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We all believe that we could have done things differently than we did and also that we have a choice about what happens to us in the future. But is that really the case?
The belief in a powerful self is particularly expressed in the magical thinking that by wanting something very much you can force the universe to get you the thing you want as well. Consider such phenomena as "The Secret", "Avatar" and the Natale Institute's "Results Course".
Our belief in "free will" also arises in early childhood by being confronted as a child with making so-called "good" and "bad" choices.
"Furthermore, that child has been indoctrinated about good and bad choices since infancy, both explicitly and implicitly (implicitly because being punished for 'bad choices' logically implies that one could have done differently by willing it). Consequently, the 'myself' of that child has come to take the notion of free will as axiomatic, completely beyond question, so that information tending to confirm and strengthen that belief will be accepted readily, while information to the contrary will be resisted, ignored, or just forgotten. This is the 'confirmation bias'."
R. Saltzman, The Ten Thousand Things
Early humanity will have seen that sowing results in reaping. But harvests sometimes fail even though you tried so hard. Maybe you did something wrong after all? Maybe there are other forces at play that you had better keep in good spirits?
Suppose I decided to take a sip of my coffee. Then what exactly happened? And could I not have done the same? Let's see what science, especially neuroscience, has to say about this. See, for example, the comprehensive article "Neuroscience of free will" in Wikipedia.
One is nowadays able to use "fMRI" to see what happens in the living brain before, during and after a certain action of a test subject, such as making a fist or taking a sip of coffee. Then it turns out that up to 7 seconds (!) before the action is actually performed there is already unconscious activity in the brain, while the thought or feeling to want and perform the action arises later, sometimes even after the action.
In other words, completely unconscious processes have already determined that I am going to take a sip of my coffee, even before I seem to consciously make the decision to drink. So the so-called "decision" comes afterwards. This also means that once the action has taken place, there is no way it could not have happened.
I also find that I have absolutely no idea beforehand what I will think or do the next moment. Thoughts and actions just happen. The letters appear on the screen. I "hear" the words I want to type in my head. I don't know how they got there. I haven't "decided". And even if I did, who or what decided that a decision should/will be made? That so-called decision also just appears.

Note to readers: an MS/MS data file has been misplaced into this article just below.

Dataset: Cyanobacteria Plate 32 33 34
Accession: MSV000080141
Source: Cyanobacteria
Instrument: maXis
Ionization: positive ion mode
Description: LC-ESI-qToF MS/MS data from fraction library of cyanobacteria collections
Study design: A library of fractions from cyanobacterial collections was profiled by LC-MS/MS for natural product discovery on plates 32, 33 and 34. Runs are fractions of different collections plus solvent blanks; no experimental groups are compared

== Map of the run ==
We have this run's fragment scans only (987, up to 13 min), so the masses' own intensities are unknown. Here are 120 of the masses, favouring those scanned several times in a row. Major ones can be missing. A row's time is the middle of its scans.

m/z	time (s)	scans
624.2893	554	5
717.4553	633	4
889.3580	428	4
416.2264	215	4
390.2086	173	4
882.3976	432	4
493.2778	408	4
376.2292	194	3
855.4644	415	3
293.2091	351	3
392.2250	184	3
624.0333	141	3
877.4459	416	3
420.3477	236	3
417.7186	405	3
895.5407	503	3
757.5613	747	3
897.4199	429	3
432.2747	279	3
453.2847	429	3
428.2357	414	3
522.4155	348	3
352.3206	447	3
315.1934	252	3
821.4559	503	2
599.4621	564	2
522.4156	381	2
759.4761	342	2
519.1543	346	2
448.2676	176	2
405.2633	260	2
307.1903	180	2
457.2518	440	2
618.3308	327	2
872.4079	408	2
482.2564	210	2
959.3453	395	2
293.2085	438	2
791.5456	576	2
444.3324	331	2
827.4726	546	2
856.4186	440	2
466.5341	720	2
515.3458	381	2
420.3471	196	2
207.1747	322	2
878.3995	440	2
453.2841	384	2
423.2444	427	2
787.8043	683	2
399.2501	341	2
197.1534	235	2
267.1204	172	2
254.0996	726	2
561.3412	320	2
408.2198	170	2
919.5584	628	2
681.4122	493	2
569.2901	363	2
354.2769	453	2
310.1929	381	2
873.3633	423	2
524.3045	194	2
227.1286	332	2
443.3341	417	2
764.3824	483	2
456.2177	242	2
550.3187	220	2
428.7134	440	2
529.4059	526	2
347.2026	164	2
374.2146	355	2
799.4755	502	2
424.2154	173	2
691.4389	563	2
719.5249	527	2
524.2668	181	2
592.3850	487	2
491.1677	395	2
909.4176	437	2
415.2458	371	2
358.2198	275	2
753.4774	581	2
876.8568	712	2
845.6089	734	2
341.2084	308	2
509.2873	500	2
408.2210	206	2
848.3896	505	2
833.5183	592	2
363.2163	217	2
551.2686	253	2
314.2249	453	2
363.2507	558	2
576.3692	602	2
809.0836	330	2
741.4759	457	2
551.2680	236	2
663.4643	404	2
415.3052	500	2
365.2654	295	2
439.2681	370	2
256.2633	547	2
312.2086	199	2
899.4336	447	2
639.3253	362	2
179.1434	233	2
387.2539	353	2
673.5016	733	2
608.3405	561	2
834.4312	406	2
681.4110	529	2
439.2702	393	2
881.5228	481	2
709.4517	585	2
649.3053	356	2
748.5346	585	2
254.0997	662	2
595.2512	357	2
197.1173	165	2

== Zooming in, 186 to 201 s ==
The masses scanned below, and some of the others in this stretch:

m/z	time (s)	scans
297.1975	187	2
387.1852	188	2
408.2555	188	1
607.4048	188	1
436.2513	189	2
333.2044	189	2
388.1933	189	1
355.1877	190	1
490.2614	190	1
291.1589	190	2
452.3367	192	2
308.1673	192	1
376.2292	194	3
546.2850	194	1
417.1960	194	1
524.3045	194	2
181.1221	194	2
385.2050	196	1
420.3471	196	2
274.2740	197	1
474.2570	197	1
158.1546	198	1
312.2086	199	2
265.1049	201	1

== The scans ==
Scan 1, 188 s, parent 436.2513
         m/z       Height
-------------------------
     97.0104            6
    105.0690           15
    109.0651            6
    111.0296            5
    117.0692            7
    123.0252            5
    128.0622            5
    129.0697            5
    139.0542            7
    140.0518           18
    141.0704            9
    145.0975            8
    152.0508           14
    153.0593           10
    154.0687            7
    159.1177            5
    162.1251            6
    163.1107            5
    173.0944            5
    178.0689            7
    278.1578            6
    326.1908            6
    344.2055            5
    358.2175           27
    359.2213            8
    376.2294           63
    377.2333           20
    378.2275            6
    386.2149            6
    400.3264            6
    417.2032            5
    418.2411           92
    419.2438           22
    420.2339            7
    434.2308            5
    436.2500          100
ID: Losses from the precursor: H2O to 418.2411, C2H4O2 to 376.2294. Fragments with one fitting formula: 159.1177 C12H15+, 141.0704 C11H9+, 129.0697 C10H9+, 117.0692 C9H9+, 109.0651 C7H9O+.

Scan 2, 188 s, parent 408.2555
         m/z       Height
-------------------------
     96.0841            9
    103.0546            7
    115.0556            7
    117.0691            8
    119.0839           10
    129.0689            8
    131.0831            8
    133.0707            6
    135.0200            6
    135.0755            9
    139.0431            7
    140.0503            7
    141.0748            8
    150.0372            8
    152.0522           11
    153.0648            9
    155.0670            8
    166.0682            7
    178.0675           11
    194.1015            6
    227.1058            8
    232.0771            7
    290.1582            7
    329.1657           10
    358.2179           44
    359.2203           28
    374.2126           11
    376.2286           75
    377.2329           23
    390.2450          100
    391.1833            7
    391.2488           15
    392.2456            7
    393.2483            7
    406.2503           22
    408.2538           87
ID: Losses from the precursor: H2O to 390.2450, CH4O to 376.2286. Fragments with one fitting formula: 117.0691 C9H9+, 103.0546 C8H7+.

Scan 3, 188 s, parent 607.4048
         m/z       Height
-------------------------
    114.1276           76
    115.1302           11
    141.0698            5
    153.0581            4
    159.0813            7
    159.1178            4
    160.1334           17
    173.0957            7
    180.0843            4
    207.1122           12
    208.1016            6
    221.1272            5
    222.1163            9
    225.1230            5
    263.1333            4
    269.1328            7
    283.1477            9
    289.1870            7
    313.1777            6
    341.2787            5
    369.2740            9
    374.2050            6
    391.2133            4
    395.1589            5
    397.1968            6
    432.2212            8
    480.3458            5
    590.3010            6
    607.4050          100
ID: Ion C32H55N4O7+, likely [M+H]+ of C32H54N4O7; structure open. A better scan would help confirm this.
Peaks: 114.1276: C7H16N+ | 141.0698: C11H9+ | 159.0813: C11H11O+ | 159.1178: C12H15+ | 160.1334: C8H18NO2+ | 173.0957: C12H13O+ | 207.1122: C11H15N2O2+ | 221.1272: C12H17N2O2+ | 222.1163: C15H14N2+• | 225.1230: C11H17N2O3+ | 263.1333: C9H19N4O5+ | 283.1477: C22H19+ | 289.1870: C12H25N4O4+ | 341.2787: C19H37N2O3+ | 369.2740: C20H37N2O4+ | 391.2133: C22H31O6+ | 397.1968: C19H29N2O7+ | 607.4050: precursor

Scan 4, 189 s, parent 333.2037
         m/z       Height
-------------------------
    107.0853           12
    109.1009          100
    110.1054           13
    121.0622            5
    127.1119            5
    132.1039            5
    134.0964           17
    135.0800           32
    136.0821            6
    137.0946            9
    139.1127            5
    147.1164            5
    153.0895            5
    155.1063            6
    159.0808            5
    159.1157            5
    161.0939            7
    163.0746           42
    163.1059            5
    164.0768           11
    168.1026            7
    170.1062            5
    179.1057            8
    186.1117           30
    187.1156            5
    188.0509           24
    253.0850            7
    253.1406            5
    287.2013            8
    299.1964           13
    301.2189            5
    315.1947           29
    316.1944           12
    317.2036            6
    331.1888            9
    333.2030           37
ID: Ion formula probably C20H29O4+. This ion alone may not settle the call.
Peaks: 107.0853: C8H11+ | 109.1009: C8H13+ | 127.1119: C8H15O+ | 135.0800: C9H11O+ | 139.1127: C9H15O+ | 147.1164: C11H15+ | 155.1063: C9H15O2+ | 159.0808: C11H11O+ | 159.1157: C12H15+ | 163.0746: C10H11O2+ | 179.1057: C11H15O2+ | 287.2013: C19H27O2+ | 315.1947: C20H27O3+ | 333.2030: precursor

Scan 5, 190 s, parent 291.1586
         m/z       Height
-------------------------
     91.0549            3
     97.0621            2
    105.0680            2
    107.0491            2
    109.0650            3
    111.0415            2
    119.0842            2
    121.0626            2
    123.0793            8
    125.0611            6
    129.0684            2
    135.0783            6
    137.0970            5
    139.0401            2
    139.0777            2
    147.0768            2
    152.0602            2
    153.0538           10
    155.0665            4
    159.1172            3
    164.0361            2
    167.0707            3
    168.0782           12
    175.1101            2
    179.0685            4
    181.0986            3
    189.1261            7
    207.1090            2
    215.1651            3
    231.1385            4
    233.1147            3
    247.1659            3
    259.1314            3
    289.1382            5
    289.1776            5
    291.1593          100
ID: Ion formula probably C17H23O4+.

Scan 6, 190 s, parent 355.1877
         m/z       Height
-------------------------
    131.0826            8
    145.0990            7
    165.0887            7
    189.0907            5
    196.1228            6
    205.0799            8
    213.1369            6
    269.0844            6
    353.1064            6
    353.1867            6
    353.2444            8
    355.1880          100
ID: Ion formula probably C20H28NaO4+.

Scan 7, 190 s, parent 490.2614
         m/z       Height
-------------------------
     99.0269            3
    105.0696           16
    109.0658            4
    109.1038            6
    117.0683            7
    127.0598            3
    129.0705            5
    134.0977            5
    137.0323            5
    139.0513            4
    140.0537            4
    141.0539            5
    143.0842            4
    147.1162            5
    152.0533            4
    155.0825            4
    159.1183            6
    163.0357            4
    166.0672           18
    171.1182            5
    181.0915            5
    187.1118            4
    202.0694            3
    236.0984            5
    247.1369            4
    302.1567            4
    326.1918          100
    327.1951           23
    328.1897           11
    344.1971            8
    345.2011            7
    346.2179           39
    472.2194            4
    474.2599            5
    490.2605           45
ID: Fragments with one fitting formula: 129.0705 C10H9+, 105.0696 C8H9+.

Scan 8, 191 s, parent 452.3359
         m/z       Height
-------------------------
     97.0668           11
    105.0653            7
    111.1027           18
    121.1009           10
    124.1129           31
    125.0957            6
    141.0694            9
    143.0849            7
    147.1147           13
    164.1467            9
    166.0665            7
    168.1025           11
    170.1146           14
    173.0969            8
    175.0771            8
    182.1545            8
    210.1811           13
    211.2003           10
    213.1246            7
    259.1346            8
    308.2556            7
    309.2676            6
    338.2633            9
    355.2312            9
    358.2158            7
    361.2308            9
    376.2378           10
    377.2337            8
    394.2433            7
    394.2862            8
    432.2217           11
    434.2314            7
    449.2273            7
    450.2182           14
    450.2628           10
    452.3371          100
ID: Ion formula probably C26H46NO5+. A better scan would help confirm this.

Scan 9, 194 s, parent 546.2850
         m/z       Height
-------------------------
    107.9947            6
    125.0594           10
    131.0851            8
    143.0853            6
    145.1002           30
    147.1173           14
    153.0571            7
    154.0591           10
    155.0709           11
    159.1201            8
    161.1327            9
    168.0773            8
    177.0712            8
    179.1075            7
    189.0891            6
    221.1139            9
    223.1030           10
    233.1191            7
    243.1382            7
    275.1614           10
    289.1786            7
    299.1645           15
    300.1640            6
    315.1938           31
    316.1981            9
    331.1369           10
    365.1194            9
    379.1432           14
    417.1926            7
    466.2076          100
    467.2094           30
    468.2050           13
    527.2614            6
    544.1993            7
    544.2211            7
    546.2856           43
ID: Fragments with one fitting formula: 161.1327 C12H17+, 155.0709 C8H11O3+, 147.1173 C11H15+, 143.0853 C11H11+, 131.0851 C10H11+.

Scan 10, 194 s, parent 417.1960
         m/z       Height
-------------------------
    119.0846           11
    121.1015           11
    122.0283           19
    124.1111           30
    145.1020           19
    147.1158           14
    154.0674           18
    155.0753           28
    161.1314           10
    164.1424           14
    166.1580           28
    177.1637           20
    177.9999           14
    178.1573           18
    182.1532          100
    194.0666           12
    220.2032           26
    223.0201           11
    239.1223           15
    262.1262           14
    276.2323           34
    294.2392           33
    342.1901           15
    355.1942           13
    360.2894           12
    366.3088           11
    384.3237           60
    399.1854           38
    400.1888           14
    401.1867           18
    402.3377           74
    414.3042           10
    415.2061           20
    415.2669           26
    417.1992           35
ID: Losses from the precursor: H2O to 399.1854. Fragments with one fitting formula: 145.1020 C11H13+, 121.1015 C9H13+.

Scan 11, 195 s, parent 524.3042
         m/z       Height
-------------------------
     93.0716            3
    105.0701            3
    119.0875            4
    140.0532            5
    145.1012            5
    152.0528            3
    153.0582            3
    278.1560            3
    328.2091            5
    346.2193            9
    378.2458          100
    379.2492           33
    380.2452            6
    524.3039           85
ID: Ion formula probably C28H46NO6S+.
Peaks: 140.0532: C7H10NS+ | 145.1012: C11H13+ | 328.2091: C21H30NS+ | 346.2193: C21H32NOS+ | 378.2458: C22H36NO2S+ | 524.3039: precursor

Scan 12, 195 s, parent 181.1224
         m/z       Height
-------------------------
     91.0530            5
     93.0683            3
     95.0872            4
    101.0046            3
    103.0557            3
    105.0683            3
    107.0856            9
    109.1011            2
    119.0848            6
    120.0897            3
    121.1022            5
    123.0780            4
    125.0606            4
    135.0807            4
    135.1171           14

And if you think about it, it is also clear that every event depends on and is caused by a practically infinite number of factors (including genetics, nurture, culture, the actions of others, the weather, forces of nature, ad infinitum), which are at play here and now, but which may have an origin in the "Big Bang" and perhaps even deeper.
The feeling of having free will resembles the feeling a child has at the wheel of a vehicle attached to a merry-go-round. It seems that "I", the personality, is steering, but it is the merry-go-round of the universe that determines what happens at a moment and I, as the experience of this moment, am the universe or rather, the universe is me. In other words, the personality, the I, claims steering and says, "I chose that, but I could have chosen something else." But in fact, what happens comes from an interplay of infinite factors. This is not to say that "I" am merely a plaything. I am this whole thing, or perhaps better, this whole thing is doing me.
What happens does not happen because of me; it is me! Decisions are made. By no one. Or, which amounts to the same thing: by everything at once.
My sip of coffee, right now, is inextricably and causally connected to everything that is happening in the entire universe at this moment. In fact, no one is personally responsible for his or her behavior. Not me, not you, not anyone.
"There is no entity, no little 'decider' in my head that stands apart from the incessant stream of perceptions, feelings, and thoughts, to be choosing anything. That imagined entity—the little decider that some people imagine is the 'real me'—is not real at all, but a ghost in the machine."
Robert Saltzman, The Ten Thousand Things
We cannot, at any moment, be other than who we are. But consider also that "understanding something" is also something that happens and thus affects everything, including our behavior. So it could be that when it is understood that everything happens when it happens, and that nothing else could have happened - a relaxation occurs, which allows us to embrace whatever happens, also known as our "destiny" or our "life":
"My formula for greatness in a person is amor fati: that one wants nothing else, not forward, not backward, not in all eternity. Not merely carrying what is necessary, still less hiding it - all idealism is long-suffering in the face of what is necessary - but loving it."
Friedrich Nietzsche, The Gay Science